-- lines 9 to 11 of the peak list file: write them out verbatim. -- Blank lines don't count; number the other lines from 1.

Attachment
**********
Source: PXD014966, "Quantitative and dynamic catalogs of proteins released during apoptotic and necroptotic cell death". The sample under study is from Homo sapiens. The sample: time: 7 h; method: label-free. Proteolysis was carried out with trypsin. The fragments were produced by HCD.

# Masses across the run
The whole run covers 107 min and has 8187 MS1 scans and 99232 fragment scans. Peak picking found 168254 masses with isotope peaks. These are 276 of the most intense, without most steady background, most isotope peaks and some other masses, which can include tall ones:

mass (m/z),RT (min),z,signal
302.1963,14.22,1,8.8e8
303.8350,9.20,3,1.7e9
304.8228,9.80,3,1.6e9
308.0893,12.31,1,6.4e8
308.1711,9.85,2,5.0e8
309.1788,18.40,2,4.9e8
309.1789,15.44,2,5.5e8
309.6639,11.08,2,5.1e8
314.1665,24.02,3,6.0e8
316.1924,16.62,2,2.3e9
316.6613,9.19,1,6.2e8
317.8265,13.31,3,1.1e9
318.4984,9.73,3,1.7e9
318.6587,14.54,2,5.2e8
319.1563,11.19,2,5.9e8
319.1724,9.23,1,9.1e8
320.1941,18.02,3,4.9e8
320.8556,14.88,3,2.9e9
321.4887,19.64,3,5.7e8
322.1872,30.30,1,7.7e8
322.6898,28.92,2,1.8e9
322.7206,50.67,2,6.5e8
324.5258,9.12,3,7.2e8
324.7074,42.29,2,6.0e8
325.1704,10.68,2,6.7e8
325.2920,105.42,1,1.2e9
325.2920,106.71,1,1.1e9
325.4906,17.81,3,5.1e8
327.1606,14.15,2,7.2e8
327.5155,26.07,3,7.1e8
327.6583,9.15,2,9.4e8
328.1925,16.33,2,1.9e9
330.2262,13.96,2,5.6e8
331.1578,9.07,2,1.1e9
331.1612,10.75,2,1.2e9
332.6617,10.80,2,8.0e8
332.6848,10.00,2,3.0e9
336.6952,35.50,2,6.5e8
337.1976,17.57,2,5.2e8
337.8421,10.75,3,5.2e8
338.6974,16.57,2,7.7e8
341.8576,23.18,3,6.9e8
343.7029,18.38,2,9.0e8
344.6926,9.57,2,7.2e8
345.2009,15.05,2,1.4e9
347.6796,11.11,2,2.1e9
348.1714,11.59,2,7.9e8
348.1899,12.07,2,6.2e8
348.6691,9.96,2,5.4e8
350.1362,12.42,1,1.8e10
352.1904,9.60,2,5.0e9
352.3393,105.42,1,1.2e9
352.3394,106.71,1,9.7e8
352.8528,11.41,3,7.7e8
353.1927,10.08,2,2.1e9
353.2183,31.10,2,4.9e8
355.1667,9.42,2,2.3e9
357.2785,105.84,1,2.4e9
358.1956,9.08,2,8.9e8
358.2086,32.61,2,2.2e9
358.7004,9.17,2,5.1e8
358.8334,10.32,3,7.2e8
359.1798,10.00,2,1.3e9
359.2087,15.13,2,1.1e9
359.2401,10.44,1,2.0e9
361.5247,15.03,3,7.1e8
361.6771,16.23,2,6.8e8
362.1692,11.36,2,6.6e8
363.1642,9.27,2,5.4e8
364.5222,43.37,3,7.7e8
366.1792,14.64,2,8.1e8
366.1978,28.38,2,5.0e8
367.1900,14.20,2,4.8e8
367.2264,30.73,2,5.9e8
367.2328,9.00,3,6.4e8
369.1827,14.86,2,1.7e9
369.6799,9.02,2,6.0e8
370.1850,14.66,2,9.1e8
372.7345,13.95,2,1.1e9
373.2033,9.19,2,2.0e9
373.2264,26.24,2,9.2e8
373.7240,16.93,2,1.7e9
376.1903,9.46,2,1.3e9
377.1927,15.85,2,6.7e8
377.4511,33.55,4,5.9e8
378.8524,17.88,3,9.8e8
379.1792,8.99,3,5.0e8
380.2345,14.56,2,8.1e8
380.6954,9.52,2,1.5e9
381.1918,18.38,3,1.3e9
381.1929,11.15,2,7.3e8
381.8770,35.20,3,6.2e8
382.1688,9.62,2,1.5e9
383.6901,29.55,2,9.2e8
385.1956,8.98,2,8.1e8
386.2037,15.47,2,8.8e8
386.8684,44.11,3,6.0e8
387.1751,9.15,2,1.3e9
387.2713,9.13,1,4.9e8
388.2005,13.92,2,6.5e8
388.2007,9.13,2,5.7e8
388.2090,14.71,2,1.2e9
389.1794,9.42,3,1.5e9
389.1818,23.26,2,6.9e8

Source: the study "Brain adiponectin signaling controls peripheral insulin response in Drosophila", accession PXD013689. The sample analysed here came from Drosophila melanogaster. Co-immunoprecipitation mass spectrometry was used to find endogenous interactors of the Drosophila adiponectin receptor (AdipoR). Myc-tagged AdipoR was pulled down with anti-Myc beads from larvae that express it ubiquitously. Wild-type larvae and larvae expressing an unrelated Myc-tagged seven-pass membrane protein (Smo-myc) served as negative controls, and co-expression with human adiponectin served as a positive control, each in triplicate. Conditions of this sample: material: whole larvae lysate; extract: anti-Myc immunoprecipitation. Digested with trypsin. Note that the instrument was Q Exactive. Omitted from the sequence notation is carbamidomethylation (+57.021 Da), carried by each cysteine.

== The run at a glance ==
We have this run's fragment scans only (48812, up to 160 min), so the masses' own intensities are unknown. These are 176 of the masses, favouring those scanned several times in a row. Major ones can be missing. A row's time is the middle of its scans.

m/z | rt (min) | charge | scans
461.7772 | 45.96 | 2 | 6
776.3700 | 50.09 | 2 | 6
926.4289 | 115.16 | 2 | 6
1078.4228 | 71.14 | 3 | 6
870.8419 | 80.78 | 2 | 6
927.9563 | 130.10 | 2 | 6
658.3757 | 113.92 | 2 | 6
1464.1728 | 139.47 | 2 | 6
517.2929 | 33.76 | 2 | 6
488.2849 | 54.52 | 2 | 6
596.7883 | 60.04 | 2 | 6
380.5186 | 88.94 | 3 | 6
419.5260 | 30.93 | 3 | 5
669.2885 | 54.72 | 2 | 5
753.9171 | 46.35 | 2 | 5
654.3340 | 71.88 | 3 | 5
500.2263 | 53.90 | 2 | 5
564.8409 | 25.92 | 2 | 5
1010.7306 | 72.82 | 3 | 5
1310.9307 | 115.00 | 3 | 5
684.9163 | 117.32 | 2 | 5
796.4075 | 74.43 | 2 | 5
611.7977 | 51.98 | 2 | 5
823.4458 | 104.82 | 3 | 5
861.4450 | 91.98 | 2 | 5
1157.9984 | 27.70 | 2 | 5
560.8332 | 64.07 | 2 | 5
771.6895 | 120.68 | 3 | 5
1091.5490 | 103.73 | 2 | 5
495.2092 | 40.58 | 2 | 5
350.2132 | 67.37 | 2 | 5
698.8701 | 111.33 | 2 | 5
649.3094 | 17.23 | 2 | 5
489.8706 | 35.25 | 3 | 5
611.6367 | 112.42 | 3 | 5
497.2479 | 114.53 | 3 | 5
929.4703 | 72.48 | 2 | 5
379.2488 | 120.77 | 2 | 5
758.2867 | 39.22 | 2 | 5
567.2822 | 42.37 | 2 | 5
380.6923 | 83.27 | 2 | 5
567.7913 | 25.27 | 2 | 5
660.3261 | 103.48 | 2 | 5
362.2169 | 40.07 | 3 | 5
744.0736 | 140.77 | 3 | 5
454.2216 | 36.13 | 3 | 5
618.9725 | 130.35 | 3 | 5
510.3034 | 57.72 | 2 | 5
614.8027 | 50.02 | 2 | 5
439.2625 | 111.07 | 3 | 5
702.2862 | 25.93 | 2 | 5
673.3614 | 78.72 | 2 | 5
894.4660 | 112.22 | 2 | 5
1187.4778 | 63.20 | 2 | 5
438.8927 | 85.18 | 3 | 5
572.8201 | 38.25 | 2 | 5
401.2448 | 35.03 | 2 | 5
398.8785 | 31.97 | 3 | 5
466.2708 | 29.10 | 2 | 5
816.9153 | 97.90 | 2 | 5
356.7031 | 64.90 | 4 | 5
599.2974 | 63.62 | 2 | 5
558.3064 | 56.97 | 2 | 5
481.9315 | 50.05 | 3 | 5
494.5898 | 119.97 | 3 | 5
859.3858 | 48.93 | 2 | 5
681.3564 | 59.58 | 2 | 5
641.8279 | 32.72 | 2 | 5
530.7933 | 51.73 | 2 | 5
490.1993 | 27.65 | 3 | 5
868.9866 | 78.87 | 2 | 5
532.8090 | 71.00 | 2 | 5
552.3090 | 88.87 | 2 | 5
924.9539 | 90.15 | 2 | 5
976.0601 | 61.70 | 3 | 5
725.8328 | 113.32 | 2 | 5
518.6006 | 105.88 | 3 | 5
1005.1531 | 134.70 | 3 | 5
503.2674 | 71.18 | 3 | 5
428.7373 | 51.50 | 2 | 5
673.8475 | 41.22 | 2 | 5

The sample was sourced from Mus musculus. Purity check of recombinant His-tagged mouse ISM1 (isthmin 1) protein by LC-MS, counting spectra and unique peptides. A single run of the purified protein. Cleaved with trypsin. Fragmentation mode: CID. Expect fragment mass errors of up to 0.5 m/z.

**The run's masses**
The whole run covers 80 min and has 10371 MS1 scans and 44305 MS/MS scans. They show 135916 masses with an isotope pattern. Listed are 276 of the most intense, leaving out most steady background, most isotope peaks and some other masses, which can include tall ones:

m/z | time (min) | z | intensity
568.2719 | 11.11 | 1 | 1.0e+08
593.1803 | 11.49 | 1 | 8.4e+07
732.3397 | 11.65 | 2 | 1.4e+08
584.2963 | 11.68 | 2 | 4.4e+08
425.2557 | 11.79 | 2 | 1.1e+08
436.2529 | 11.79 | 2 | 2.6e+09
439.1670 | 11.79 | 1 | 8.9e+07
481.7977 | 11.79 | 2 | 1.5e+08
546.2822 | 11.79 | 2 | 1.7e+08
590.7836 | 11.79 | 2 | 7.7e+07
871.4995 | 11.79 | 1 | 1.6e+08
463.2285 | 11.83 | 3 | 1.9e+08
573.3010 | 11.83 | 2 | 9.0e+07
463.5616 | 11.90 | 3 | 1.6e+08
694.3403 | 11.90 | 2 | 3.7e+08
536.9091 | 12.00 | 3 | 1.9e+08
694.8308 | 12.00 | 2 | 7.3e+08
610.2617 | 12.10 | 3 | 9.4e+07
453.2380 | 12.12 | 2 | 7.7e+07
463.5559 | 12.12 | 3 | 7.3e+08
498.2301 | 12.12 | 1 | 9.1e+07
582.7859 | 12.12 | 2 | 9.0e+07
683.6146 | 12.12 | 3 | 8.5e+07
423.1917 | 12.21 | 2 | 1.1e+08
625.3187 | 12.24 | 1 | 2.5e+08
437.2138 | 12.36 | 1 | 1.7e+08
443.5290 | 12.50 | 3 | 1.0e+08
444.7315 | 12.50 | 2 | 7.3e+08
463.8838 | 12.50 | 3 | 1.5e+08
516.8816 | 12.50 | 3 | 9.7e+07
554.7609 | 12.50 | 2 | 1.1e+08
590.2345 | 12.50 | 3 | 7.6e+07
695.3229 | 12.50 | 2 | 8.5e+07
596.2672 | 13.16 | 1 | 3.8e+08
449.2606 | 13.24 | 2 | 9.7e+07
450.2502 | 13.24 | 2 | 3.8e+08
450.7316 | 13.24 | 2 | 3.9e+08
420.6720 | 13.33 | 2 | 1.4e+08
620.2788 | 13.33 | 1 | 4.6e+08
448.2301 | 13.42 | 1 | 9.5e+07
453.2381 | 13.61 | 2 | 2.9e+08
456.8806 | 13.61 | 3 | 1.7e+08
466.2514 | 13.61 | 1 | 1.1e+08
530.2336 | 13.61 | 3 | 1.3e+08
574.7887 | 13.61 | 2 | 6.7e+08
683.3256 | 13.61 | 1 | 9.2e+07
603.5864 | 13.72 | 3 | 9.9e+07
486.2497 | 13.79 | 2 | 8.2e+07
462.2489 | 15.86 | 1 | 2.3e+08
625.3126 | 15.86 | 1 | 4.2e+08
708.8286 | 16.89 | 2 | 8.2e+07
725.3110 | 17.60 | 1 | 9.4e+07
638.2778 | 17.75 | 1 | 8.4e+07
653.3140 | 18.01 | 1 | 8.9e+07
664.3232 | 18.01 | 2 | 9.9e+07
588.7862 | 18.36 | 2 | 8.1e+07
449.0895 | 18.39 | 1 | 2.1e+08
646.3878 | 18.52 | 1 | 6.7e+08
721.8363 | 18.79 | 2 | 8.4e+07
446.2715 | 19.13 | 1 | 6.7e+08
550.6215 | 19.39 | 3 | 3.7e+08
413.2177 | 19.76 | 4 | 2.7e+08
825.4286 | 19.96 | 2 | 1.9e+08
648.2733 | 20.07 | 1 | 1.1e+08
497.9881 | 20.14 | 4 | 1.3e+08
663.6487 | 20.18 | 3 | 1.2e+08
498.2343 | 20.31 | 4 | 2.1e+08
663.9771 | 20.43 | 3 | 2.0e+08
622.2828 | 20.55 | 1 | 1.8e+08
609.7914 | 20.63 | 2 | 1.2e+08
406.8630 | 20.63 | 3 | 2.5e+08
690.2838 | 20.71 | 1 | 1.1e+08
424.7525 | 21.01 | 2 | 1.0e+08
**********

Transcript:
308.1711,9.85,2,5.0e8
309.1788,18.40,2,4.9e8
309.1789,15.44,2,5.5e8